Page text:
MAGIC GLASS

The sci­ence be­hind auto-dark­en­ing lenses

Cycle World - - Components - By STEVE AN­DER­SON

Arthur C. Clark fa­mously said that any suf­fi­ciently ad­vanced tech­nol­ogy is in­dis­tin­guish­able from magic. That cer­tainly ap­plies to face shields, gog­gles, and glasses that au­to­mat­i­cally darken. That sor­cery has ex­isted for decades, but it has been refined and is more widely avail­able now than ever. This change of lens shade as light in­creases is called pho­tochromism, and it de­pends on a re­versible chem­i­cal re­ac­tion that takes place when a ma­te­rial em­bed­ded in glass or plas­tic is exposed to cer­tain wave­lengths of light.

Glass pho­tochromic lenses were first of­fered in eye­glasses in a process in­vented by Corn­ing Glass Works in the 1960s. Corn­ing infused glass with a sil­ver halide (gen­er­ally sil­ver chlo­ride), and then, af­ter cast­ing, pre­cisely heat-treated the lens blanks. Sil­ver chlo­ride mol­e­cules were trans­par­ent af­ter the heat treat­ment, as was the lens, but ex­po­sure to ul­tra­vi­o­let (UV) light caused the sil­ver chlo­ride to de­com­pose into its con­stituent el­e­ments. In bright sun­light, the lens filled with mi­cro­scopic par­ti­cles of el­e­men­tal sil­ver, dark­en­ing in the process. Re­move the UV light, and the sil­ver would again re­act with the ad­ja­cent chlo­ride still trapped in the glass, and be­come trans­par­ent once again. Vary­ing the per­cent­ages of sil­ver chlo­ride and glass cre­ated lenses of dif­fer­ing dark­en­ing char­ac­ter­is­tics.

All chem­i­cal re­ac­tions fol­low cer­tain laws, and one of those is that the speed of re­ac­tion in­creases as tem­per­a­ture rises, and falls as tem­per­a­tures de­creases. On very hot days, the re-re­ac­tion of sil­ver and chlo­ride would oc­cur so quickly that the lens wouldn’t fully darken—the chem­i­cal re-re­ac­tion raced ahead of the light-in­duced de­com­po­si­tion. The in­verse would oc­cur on ex­tremely cold days. Also, be­cause the pho­tochromic ad­di­tive was dis­persed evenly through­out the lens, lens dark­ness would vary with lens thick­ness, which could be an is­sue with large-cor­rec­tion pre­scrip­tions. The re­ac­tion was not quite per­fectly re­versible ei­ther, so over a large num­ber of dark­en­ing cy­cles the lenses tended to not come back to their orig­i­nal trans­parency.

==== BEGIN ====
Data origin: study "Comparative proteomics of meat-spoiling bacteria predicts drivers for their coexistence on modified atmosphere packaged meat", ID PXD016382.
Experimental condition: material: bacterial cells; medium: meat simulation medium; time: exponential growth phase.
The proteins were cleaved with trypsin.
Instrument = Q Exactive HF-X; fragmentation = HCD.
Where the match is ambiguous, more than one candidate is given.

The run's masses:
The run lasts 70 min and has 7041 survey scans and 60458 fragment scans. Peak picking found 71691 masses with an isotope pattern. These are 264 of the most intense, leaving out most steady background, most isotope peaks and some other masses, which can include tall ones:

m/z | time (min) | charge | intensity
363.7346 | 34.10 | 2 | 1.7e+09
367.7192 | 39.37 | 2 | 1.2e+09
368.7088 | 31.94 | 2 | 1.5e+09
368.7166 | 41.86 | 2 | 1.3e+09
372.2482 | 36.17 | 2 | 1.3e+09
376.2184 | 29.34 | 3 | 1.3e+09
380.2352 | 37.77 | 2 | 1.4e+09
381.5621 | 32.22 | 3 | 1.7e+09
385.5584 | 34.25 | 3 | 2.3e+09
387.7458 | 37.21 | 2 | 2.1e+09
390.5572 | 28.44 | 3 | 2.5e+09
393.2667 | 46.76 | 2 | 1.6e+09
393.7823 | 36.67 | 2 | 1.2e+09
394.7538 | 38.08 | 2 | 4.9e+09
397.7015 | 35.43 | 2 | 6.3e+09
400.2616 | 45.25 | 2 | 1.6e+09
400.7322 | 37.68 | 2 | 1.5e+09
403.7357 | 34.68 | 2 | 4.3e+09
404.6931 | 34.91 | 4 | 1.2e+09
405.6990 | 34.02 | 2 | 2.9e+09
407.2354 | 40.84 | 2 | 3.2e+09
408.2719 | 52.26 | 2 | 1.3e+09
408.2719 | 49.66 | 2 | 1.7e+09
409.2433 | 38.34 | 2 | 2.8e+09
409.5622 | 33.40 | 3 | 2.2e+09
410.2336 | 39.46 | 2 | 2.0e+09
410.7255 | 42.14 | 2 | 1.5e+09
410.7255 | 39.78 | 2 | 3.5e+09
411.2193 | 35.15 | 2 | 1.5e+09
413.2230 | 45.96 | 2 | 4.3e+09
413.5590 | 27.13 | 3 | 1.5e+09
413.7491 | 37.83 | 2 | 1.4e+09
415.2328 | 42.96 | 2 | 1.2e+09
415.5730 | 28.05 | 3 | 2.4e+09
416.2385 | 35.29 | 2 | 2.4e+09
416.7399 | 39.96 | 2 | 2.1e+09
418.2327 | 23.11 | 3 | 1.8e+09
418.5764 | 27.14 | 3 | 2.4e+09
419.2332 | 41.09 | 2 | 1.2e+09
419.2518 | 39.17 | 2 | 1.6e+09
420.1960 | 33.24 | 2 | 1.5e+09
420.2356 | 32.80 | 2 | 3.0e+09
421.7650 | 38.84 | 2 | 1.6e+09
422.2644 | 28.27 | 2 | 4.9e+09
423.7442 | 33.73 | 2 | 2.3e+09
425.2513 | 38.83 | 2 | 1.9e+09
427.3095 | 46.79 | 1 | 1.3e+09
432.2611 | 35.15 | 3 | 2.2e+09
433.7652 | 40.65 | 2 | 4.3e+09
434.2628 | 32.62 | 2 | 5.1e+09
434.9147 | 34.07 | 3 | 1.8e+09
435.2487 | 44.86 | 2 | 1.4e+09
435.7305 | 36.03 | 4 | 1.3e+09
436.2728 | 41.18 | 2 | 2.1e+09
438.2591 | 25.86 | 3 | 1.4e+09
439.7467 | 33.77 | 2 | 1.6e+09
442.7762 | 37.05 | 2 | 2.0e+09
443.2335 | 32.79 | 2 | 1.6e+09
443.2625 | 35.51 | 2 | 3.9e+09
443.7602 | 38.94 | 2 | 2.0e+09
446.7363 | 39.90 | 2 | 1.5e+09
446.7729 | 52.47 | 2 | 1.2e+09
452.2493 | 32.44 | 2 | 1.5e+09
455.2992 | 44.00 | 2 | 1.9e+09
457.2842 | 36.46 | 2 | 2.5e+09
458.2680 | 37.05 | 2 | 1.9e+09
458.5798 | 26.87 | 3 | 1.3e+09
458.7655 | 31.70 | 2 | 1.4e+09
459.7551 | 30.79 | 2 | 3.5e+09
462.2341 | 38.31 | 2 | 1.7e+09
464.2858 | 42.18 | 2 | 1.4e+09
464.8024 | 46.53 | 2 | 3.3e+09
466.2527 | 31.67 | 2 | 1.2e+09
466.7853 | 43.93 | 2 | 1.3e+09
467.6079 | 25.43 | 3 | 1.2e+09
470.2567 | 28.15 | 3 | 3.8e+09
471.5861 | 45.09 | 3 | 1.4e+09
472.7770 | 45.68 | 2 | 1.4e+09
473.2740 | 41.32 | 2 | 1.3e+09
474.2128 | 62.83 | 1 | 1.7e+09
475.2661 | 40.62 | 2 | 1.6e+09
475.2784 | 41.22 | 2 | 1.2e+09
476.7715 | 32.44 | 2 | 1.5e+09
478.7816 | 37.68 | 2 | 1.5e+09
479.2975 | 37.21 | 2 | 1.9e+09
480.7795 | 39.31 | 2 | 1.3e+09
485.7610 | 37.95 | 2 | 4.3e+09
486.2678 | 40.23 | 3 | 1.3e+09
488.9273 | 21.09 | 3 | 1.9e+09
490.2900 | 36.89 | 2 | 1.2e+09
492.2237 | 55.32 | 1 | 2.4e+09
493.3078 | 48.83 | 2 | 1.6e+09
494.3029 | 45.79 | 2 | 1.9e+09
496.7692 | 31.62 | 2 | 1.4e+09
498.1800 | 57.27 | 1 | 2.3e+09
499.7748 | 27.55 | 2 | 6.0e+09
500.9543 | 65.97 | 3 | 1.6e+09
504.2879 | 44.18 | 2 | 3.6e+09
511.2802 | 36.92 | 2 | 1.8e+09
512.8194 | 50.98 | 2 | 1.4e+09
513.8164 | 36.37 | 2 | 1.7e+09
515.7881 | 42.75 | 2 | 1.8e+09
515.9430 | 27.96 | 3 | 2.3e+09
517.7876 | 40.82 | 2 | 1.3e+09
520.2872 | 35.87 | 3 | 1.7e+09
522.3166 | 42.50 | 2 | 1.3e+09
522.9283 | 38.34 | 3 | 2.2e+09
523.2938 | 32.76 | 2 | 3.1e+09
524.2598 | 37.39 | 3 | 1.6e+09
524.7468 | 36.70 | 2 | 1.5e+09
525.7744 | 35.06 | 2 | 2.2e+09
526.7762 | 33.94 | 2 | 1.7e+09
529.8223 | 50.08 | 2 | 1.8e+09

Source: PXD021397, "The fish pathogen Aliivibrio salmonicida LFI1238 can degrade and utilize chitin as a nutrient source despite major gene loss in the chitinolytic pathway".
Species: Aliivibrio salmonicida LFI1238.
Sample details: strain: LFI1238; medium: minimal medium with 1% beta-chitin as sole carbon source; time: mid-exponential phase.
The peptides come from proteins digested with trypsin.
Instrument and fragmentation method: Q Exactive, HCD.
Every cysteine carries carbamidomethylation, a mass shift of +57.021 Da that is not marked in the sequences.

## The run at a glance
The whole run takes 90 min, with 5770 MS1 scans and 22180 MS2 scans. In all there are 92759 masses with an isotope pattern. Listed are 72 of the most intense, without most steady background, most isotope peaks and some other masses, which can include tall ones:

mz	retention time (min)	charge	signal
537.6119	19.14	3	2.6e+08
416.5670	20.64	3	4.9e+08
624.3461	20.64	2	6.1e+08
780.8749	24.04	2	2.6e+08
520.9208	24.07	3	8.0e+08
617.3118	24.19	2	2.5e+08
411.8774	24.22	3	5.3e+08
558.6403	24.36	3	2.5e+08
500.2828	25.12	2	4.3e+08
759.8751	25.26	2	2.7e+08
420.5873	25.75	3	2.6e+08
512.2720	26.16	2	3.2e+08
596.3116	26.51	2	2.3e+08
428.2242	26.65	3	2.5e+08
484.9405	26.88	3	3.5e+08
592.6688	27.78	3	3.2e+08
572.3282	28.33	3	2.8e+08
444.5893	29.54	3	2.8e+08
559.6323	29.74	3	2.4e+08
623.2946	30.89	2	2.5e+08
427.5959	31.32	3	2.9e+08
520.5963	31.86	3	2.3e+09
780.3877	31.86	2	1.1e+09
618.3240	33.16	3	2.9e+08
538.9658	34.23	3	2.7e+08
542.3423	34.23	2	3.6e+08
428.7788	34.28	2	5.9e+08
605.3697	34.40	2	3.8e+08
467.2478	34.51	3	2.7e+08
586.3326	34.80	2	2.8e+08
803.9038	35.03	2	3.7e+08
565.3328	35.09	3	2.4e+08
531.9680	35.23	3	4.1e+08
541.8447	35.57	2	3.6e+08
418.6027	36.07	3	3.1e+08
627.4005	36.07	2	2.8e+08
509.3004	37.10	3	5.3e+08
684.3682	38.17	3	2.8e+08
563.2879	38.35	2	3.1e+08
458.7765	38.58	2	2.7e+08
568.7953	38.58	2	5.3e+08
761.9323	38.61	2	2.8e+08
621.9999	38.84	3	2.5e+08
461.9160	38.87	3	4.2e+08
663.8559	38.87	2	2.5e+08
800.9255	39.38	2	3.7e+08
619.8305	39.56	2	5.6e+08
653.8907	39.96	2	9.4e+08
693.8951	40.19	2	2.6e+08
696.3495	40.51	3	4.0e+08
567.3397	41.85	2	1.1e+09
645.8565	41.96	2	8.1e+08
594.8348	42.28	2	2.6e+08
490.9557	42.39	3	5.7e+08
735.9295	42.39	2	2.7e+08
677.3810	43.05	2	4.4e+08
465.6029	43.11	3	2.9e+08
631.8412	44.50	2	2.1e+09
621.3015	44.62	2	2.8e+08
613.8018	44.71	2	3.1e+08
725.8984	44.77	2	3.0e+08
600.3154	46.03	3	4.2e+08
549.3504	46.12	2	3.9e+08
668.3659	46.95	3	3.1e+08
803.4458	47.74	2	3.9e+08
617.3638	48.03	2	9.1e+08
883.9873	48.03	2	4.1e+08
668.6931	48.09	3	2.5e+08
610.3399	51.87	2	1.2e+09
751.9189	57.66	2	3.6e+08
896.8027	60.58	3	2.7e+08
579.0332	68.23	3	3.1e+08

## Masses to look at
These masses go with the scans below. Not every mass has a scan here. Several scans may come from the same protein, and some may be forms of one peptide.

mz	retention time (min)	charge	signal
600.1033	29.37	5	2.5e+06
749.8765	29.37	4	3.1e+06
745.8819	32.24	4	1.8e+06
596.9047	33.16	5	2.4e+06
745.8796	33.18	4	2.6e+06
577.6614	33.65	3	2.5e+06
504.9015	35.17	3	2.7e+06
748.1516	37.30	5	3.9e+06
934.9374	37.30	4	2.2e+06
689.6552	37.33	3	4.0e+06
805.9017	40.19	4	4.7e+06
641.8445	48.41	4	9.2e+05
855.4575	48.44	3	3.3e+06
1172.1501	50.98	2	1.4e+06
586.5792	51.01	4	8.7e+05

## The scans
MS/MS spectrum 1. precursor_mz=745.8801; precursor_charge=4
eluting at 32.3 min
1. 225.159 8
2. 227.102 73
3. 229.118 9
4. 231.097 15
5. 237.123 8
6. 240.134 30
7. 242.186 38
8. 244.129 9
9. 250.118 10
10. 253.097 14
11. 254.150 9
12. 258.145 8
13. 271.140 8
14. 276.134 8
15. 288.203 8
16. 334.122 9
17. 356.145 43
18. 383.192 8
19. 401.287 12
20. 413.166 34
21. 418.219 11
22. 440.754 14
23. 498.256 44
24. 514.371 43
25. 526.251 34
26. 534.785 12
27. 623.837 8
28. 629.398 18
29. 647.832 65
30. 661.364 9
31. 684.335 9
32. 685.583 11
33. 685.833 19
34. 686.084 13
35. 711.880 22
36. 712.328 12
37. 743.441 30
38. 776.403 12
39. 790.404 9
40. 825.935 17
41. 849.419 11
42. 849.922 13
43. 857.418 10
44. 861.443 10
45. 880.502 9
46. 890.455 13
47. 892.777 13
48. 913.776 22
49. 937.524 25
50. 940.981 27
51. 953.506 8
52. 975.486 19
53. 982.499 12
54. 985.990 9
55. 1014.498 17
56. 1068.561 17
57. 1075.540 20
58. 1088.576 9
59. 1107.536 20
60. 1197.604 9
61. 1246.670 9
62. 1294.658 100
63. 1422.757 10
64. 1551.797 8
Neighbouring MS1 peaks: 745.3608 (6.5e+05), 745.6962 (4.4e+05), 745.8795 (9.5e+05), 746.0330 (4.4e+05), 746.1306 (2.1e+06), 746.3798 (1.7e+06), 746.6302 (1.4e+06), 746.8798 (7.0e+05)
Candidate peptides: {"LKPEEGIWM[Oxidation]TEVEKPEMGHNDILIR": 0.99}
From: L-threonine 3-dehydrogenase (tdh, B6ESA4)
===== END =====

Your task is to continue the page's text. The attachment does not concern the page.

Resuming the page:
One is­sue with these lenses for driv­ers is that car wind­shields have been engi­neered to fil­ter out al­most all of sun­light’s UV com­po­nents. In a modern ve­hi­cle, the clas­sic sil­ver chlo­ride pho­tochromic glasses just stay clear, no mat­ter how bright it gets. Of course, that’s not an is­sue for a mo­tor­cy­clist.

En­gi­neers have de­vel­oped new pho­tochromic ad­di­tives with su­pe­rior per­for­mance that can be more read­ily used on mo­tor­cy­cle-hel­met faceshields or gog­gle lenses. These

are or­ganic pho­tochromic mol­e­cules (in­dolino-spiron­aph­thoxacins, for one fam­ily) that are ap­plied to a plas­tic lens through one of two tech­nolo­gies. One is a heat-in­duced in­fu­sion process, where the outer 0.006 of an inch of an al­ready fully formed plas­tic lens or faceshield has the pho­tochromic mol­e­cule dif­fused into it. Work­ers can then ap­ply nor­mal scratch-re­sis­tant coat­ings.

Tran­si­tions, a com­pany spe­cial­iz­ing in pho­tochromic tech­nol­ogy, has a dif­fer­ent process it de­scribes as Trans-bond­ing, for those lens ma­te­ri­als that are not com­pat­i­ble with the in­fu­sion process. Trans-bond­ing cre­ates a thin layer of pho­tochromic ma­te­rial di­rectly on the sur­face of the lens. In ei­ther case, the wide ar­ray of or­ganic pho­tochromic ad­di­tives has al­lowed modern lenses to re­spond more quickly, to be less af­fected by tem­per­a­ture, and to be of­fered in a wider ar­ray of col­ors. They even re­spond to blue light as well as UV, so they can once again be ef­fec­tive in an au­to­mo­bile.

There is at least one com­peti­tor to pho­tochromic lenses: elec­trochromic. If you’ve had the op­por­tu­nity to ride in the lat­est Boe­ing, the 787, you’ll no­tice its side win­dows don’t have shades. In­stead, they have a switch. Flip the switch, and the win­dow dims from trans­par­ent to a deep-bluish cast in the first gen­er­a­tion, and to al­most black in the most re­cent it­er­a­tion. This tech­nol­ogy re­lies on a gel cap­tured be­tween two sheets of glass that changes trans­parency in re­sponse to a small elec­tric cur­rent.

Elec­trochromic faceshields re­quire a power source but of­fer much faster mode switch­ing than pho­tochromic faceshields. The E-tint Akira fam­ily of mo­tor­cy­cle-vi­sor in­serts claims to switch trans­parency lev­els in one-tenth of a sec­ond. It can be ex­pen­sive, as in the AGV faceshield that re­tails for al­most $100 more than a Bell pho­tochromic ex­am­ple. No one said magic comes cheap.

Pho­tog­ra­phy by DREW RUIZ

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